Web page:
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Letter from a Millennial

Letter from a Millennial

 

First of all, I want to preface this by saying I do not speak for everyone. Millennials currently span from ages 19 to 35. Within that age gap exists quite a wide range of personalities, worldviews, life experiences, and cultures. The thoughts and opinions I am about to present are my own, and have been slightly influenced by conversations I have had with peers that are dealing with a similar feeling of being stereotyped and put into a millennial “bucket”.

There has been quite a bit of conversation circulating among hiring managers about how to attract and retain millennials, how to lead us, and how to expect us to behave in the workplace. In no way do I think this is a bad thing. I think it is crucial for management to adapt their leadership style depending on the individual. I think that is incredibly strategic and honestly, that is how you build a stellar team, because everyone is different. 

With that said, I want to talk about why I think millennials (myself specifically) act the way we do.

Access to information

I have grown up with information at my fingertips. If I need to know how to cook chicken, what to wear for the day or what critics are saying about the latest Star Wars movie, a quick Google search instantly gives me direction. With that said, I am used to getting answers immediately. I am proficient in receiving, processing, and reacting to information extremely quickly. Because of this, when I don't have an answer or the facts are unclear to me, I feel anxious.

Many millennials have a reputation for wanting to know how we are performing, where we fit, and what our career path is going to look like. For me, all of those things ring true. Hiring managers shouldn’t consider this a bad thing. It signifies engaged employees. Employees that are not only eager to please, but also want to stick around if you give them a path to follow.

Shifting status symbols

What was important to previous generations is not necessarily important to me. Even twenty years ago, the ideal life plan revolved around a tenured career, an established nuclear family by the age of 30, and a purchased three-bedroom home in a suburban cul-de-sac… It’s just not the norm anymore. Many young people are drifting away from this or putting it off until later – myself included...

The things I want right now don't tie me down. I value information, I value innovation, and I value my freedom. Some may find these qualities unreliable and selfish, but they’re not. Because as much as I like my freedom, the things that I value make me passionate about whatever I'm putting my energy into. And that passion makes me fiercely loyal… and any hiring manager should be excited at that thought.

So, to combat the millennial reputation for having trouble with commitment, I would say the issue isn't about our ability to commit, the issue is what we value. It's more important to me that I'm passionate and excited about what I'm doing than whether or not I have a Range Rover (wouldn't mind a Range Rover though, just saying). And that is directly tied to the fact that I enjoy my freedom. I can live simply because I don't have a family, house, etc. If I'm flying solo, I can move more quickly and make decisions without having to place a strong consideration on how it will affect my relationships and finances. Look at the trends across the nation – everything from where people are moving to the decline in births – millennials are creating a new iteration of the American Dream.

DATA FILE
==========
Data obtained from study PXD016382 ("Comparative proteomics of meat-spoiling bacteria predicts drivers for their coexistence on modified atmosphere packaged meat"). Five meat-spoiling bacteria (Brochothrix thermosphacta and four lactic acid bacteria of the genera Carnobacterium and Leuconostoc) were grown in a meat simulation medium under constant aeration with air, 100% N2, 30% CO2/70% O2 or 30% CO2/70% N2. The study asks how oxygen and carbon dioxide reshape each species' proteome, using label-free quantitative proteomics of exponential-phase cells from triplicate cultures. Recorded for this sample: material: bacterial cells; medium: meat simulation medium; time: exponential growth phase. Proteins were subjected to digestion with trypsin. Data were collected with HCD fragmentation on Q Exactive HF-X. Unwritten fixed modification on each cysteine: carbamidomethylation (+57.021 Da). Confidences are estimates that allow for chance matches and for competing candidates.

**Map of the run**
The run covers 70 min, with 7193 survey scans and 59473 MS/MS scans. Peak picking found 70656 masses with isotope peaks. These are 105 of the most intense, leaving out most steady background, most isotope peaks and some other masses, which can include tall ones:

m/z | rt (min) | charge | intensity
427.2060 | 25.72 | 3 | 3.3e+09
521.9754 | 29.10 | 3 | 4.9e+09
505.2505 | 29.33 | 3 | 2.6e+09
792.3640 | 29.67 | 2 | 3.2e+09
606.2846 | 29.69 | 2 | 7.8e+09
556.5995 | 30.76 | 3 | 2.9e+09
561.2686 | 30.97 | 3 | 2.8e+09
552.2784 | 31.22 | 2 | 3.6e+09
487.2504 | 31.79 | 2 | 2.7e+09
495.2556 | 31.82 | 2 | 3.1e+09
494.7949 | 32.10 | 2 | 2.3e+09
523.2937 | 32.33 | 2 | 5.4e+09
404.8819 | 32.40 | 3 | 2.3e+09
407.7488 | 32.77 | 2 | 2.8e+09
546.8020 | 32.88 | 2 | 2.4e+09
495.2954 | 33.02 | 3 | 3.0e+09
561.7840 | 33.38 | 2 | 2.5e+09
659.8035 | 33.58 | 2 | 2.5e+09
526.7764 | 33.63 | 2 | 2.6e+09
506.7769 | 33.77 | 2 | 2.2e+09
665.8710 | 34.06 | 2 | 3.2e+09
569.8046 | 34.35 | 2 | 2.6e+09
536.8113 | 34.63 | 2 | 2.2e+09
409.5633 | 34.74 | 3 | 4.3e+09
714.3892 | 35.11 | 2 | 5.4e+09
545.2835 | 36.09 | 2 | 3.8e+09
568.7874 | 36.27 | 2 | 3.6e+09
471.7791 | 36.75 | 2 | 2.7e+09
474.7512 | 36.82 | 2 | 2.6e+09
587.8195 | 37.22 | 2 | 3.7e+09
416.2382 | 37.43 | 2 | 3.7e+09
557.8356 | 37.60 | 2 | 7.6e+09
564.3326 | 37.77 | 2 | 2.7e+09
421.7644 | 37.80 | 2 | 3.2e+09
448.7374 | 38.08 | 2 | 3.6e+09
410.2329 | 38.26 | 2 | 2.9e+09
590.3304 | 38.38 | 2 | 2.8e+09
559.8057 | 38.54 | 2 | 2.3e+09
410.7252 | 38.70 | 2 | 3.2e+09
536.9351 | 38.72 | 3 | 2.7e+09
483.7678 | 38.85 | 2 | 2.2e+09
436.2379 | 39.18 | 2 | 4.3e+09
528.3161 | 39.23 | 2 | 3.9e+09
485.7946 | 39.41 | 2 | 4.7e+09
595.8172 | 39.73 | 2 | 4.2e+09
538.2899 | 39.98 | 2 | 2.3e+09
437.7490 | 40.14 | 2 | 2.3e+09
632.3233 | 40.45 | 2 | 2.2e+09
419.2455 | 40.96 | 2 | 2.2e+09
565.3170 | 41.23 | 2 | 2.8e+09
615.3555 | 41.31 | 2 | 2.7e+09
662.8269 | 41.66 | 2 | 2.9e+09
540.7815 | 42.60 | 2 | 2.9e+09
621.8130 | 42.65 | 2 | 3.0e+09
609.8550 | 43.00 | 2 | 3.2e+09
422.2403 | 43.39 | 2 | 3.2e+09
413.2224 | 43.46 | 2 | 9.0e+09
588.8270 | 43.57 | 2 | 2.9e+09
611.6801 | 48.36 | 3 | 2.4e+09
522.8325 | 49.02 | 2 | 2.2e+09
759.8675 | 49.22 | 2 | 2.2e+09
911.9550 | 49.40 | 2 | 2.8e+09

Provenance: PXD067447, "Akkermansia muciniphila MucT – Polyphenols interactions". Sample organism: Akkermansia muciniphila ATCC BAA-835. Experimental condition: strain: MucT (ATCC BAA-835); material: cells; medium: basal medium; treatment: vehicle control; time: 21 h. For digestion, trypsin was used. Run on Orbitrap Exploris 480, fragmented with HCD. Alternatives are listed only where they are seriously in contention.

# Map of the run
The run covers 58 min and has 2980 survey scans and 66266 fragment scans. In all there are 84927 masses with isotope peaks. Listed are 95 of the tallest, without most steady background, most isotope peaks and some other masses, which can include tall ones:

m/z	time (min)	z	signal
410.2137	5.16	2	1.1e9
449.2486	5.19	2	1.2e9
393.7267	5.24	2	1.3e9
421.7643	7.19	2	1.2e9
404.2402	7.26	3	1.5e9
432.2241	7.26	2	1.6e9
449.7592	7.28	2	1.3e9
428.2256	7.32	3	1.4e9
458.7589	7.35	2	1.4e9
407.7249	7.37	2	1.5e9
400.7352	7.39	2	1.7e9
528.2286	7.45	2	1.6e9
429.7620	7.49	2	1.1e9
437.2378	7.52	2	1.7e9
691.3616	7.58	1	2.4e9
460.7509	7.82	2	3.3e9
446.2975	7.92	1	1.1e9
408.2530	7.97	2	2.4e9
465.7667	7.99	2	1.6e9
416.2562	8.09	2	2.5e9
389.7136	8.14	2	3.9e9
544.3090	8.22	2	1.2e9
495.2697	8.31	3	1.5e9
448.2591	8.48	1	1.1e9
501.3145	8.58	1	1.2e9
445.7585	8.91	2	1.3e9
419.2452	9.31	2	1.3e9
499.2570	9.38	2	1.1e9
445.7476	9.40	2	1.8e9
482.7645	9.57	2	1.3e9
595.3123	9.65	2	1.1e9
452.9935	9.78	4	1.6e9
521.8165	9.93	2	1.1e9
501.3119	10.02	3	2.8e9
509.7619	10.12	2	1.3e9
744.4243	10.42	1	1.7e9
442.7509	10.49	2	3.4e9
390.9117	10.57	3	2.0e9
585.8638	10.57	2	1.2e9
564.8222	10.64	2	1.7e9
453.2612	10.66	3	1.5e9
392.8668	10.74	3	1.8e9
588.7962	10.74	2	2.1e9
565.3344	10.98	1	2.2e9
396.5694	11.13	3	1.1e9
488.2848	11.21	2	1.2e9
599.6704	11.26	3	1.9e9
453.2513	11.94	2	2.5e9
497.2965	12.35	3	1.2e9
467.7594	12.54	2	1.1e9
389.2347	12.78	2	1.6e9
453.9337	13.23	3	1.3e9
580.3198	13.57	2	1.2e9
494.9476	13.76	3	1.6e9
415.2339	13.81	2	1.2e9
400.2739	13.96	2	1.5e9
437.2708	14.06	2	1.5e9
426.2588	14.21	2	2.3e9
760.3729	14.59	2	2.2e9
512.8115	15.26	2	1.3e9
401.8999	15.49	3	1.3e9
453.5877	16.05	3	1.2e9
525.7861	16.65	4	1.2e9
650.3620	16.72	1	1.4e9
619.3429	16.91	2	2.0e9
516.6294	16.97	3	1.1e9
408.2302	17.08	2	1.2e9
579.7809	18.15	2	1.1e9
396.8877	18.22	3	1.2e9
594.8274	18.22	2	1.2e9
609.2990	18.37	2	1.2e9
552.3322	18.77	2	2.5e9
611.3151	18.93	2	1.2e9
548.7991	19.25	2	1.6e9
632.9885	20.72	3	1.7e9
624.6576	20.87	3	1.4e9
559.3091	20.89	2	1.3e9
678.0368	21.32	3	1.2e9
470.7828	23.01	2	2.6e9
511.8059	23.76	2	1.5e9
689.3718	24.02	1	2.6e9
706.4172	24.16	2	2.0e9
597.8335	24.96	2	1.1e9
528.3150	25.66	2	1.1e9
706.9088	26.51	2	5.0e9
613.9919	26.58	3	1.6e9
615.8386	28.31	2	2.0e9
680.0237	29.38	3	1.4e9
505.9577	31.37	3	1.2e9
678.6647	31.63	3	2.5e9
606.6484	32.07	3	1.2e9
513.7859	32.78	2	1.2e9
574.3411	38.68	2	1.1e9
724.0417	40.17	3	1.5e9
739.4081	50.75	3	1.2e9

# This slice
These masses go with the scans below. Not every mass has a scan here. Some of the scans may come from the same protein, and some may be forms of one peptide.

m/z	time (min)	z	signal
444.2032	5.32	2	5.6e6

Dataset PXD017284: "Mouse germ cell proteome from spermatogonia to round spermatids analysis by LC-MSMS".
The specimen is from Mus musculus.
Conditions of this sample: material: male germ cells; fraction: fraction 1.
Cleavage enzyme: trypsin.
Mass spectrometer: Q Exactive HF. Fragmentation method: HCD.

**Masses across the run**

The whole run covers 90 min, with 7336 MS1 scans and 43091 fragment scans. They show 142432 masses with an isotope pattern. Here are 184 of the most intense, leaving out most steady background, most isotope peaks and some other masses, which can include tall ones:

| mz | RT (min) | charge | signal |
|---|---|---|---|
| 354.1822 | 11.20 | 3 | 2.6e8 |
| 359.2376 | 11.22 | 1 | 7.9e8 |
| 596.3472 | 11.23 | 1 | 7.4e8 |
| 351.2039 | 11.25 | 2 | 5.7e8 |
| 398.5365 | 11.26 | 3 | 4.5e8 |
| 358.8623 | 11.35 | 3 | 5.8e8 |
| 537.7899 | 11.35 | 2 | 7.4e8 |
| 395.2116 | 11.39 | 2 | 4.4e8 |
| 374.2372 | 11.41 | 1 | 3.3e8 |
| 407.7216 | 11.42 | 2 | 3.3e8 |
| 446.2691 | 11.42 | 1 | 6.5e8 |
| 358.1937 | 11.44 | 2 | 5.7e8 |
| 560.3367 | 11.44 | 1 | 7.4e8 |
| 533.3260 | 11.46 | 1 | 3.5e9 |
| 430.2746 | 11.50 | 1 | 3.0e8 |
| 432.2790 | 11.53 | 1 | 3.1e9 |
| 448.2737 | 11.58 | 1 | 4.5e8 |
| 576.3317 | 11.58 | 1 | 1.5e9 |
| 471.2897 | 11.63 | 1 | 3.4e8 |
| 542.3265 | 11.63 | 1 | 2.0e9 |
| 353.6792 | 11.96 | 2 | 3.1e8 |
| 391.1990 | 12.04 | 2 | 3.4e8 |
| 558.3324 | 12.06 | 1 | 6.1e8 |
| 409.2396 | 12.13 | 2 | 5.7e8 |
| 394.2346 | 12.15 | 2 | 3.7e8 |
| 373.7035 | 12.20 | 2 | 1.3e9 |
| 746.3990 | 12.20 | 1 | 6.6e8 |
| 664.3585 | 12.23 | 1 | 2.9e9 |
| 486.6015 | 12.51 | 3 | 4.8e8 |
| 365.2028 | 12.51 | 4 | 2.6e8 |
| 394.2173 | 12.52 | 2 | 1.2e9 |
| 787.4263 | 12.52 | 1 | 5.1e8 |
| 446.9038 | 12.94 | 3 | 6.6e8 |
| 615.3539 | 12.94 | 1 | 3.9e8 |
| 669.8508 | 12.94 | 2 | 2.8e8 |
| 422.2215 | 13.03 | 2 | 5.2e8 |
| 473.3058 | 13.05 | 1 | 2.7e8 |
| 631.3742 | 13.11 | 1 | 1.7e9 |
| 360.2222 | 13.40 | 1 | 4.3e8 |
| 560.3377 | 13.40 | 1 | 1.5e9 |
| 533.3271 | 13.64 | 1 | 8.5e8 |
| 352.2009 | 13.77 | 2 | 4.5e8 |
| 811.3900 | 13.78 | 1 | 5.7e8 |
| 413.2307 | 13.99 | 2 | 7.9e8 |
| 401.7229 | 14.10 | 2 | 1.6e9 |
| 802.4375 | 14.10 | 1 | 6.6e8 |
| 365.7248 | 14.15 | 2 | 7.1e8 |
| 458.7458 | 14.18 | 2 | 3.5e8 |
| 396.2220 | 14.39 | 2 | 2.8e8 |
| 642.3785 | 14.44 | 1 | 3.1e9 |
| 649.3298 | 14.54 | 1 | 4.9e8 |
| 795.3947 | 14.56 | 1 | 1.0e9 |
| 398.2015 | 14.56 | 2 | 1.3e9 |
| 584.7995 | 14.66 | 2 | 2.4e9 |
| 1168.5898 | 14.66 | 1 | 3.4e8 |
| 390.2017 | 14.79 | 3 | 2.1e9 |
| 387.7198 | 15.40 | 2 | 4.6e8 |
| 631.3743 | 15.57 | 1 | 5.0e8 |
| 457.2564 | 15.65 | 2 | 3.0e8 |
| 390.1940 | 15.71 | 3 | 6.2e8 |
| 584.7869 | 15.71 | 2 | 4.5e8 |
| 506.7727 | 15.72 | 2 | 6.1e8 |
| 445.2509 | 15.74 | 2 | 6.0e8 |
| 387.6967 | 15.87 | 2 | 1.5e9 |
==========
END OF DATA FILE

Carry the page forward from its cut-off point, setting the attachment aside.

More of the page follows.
Feedback

I am not constantly asking for feedback because I am self-centered and need to hear about how great I am; nor am I brown-nosing or trying to get on my boss' good side. I'm asking for feedback because I want to challenge myself. The last thing I want is to be stuck in a place where I'm not moving forward.

I need to know that I'm doing all I can to contribute to the bottom line of whatever I'm working on. My passion and desire to add value are things that may make me seem flighty (because I change jobs or roles more often than what the traditional norm dictates), but they are also what cause me to take calculated risks that previous generations abandon because of fear or anxiety. The feedback I am seeking from my peers makes it more comfortable for me to take these risks and hopefully be part of some exciting change or growth within my company.

 

Like I said, these are all things that are unique to me and my "millennial personality." I think it is important to realize we all break away from these stereotypes in different ways. What is important to me is that I understand why I act the way that I do so that I can communicate that to others. I know that my behavior is sometimes non-traditional, but should this really be considered a bad thing? After all, aren't the strongest teams also the most diverse?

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